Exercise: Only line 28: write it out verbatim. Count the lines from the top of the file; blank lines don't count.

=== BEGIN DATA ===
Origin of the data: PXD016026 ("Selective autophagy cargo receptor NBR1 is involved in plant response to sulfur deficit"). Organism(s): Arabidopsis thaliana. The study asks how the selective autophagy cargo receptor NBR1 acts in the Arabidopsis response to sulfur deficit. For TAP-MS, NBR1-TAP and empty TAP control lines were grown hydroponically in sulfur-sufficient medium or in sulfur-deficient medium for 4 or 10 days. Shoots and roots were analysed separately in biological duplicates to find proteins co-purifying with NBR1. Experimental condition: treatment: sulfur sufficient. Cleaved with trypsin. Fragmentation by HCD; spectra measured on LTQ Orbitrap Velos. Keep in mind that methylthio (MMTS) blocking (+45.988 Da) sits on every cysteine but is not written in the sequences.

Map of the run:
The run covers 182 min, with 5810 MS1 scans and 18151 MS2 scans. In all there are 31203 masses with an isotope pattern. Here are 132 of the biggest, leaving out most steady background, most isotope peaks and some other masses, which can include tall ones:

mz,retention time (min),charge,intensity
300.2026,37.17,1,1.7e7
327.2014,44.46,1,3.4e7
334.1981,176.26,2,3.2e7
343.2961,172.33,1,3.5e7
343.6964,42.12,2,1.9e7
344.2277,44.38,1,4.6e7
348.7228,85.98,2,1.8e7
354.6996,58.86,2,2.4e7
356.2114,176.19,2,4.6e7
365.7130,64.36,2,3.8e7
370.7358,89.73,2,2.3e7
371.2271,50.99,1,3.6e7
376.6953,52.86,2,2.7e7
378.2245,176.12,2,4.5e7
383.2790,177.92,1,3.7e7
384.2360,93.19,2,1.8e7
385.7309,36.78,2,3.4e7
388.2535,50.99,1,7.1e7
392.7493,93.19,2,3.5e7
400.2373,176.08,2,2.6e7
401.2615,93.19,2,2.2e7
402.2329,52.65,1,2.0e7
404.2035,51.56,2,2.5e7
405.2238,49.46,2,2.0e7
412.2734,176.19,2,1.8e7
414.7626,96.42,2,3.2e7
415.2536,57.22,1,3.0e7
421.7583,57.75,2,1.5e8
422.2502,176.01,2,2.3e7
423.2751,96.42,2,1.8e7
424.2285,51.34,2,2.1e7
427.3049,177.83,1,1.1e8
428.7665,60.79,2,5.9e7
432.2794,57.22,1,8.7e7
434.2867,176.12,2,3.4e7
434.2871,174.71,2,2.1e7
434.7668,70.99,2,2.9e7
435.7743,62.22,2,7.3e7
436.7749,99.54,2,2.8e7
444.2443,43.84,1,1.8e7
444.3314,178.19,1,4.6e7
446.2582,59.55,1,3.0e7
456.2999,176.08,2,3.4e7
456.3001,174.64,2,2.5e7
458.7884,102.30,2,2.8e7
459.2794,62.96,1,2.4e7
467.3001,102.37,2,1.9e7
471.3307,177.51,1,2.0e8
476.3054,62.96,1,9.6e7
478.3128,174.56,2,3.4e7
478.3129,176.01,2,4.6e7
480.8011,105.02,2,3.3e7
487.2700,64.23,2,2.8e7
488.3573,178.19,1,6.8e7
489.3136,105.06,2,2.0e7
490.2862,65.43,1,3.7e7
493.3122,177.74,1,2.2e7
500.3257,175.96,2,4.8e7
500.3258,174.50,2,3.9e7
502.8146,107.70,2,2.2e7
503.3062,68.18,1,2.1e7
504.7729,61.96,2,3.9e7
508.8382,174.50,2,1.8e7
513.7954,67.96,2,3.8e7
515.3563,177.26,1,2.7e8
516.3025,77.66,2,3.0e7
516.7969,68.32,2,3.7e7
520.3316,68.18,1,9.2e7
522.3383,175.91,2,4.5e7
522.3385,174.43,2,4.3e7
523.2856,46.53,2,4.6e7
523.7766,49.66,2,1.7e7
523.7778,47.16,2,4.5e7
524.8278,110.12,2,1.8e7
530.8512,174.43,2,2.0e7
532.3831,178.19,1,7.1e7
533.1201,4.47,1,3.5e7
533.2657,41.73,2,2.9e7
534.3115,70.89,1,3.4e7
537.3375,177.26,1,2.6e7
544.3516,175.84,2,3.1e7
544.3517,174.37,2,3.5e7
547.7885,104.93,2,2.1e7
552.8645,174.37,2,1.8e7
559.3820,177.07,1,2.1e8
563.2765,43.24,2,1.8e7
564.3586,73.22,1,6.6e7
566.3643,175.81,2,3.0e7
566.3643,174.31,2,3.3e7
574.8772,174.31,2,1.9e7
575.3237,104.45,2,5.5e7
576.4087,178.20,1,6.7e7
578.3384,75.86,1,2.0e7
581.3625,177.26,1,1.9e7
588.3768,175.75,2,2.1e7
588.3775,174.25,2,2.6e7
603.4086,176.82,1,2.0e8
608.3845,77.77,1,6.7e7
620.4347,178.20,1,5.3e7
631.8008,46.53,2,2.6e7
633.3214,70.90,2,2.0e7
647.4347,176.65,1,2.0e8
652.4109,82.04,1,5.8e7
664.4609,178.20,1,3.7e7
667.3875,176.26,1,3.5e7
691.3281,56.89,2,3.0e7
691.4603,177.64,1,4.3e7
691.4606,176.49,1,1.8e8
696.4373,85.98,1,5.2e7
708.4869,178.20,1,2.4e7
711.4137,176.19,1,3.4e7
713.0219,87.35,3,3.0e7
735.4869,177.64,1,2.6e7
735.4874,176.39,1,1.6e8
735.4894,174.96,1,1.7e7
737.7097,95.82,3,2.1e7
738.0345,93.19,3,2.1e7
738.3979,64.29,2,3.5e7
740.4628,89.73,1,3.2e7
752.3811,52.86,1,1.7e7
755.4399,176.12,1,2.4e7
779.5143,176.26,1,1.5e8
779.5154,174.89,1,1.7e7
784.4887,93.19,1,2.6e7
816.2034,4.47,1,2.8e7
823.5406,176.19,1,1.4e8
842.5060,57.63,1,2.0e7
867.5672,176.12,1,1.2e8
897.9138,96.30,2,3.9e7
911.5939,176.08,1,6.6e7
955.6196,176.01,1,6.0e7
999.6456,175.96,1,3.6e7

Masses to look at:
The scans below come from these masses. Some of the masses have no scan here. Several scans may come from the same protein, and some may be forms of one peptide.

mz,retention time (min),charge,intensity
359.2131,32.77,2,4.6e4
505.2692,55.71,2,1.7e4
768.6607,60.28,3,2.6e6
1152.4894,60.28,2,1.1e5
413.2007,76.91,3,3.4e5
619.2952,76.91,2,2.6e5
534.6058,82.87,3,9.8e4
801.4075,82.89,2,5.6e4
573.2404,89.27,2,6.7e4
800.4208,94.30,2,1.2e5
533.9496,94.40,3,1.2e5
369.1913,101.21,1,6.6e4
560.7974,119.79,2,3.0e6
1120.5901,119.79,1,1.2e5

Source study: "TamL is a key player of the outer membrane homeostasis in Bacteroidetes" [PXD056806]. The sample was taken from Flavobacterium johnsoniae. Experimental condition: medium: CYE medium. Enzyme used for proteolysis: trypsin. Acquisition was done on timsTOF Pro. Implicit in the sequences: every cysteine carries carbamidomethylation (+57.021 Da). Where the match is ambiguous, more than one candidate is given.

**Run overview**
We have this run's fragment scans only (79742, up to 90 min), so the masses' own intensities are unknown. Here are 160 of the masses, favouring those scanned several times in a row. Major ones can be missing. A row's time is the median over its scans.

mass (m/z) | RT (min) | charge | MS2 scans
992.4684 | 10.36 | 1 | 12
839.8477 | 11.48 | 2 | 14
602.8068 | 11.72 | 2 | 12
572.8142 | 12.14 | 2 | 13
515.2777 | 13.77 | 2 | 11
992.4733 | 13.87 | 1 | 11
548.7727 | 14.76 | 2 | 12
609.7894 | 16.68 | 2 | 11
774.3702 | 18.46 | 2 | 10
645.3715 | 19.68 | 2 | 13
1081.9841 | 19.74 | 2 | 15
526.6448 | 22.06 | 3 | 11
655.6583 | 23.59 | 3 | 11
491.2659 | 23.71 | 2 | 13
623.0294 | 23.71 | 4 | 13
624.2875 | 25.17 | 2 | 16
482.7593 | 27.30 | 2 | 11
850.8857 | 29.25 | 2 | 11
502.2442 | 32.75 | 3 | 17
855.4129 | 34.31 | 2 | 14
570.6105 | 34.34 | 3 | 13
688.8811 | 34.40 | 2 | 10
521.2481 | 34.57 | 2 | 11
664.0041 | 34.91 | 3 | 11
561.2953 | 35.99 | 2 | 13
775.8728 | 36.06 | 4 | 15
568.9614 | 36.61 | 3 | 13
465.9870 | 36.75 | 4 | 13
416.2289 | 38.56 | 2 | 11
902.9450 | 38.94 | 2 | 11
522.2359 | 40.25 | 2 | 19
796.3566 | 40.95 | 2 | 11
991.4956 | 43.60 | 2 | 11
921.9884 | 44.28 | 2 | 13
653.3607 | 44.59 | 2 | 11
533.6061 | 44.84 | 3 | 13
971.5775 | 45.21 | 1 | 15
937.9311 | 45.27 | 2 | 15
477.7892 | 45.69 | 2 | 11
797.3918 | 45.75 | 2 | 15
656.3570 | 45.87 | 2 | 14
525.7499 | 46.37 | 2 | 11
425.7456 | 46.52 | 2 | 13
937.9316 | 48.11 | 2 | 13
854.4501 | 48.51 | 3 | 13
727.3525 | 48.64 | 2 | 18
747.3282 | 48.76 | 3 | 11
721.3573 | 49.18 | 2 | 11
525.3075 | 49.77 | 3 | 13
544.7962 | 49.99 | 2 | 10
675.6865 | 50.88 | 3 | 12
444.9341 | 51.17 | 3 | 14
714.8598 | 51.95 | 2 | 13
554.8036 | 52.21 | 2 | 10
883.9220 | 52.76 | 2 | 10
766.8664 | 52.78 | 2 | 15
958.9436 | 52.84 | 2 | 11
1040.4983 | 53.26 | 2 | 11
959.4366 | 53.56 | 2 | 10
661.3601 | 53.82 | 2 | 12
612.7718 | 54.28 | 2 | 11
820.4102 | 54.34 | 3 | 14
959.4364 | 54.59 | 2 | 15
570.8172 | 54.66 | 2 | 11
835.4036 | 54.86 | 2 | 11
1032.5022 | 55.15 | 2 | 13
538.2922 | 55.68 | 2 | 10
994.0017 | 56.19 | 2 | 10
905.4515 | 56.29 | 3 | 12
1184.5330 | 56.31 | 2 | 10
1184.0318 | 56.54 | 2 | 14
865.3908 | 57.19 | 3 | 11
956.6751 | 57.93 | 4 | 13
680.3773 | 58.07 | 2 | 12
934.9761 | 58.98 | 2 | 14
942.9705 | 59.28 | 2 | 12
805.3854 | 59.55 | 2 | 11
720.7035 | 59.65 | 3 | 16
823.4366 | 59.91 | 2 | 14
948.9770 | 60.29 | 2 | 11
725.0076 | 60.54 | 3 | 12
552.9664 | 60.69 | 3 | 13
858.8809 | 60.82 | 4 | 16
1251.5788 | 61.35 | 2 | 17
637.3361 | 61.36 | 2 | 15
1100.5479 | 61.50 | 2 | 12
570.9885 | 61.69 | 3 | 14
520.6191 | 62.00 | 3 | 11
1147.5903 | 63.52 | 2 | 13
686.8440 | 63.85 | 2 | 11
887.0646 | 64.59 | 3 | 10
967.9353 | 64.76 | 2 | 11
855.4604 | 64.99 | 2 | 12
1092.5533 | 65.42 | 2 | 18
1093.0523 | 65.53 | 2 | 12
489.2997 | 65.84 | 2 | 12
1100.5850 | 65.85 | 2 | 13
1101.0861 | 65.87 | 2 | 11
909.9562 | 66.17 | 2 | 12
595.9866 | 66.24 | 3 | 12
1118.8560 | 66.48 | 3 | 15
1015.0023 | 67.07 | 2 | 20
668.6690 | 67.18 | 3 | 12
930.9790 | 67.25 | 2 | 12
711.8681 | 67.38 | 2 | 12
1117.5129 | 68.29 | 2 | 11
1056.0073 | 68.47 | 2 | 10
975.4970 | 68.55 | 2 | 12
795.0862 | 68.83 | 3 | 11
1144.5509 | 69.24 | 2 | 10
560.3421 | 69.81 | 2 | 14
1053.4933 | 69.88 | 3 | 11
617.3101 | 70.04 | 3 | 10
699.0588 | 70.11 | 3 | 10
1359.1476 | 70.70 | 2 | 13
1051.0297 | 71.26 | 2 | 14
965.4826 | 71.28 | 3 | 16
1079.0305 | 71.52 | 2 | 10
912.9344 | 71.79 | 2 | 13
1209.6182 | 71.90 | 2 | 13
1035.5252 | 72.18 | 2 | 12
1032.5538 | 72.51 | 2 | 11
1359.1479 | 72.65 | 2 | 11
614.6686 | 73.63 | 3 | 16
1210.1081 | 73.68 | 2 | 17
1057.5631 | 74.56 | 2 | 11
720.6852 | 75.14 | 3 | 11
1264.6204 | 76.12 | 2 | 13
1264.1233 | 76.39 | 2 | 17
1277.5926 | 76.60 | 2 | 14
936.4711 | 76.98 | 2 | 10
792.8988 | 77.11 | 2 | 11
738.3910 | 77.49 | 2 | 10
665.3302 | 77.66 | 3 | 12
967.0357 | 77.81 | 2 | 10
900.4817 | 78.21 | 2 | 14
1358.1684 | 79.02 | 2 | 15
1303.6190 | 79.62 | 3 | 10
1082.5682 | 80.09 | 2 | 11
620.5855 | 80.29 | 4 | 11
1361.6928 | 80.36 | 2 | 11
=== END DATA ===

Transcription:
405.2238,49.46,2,2.0e7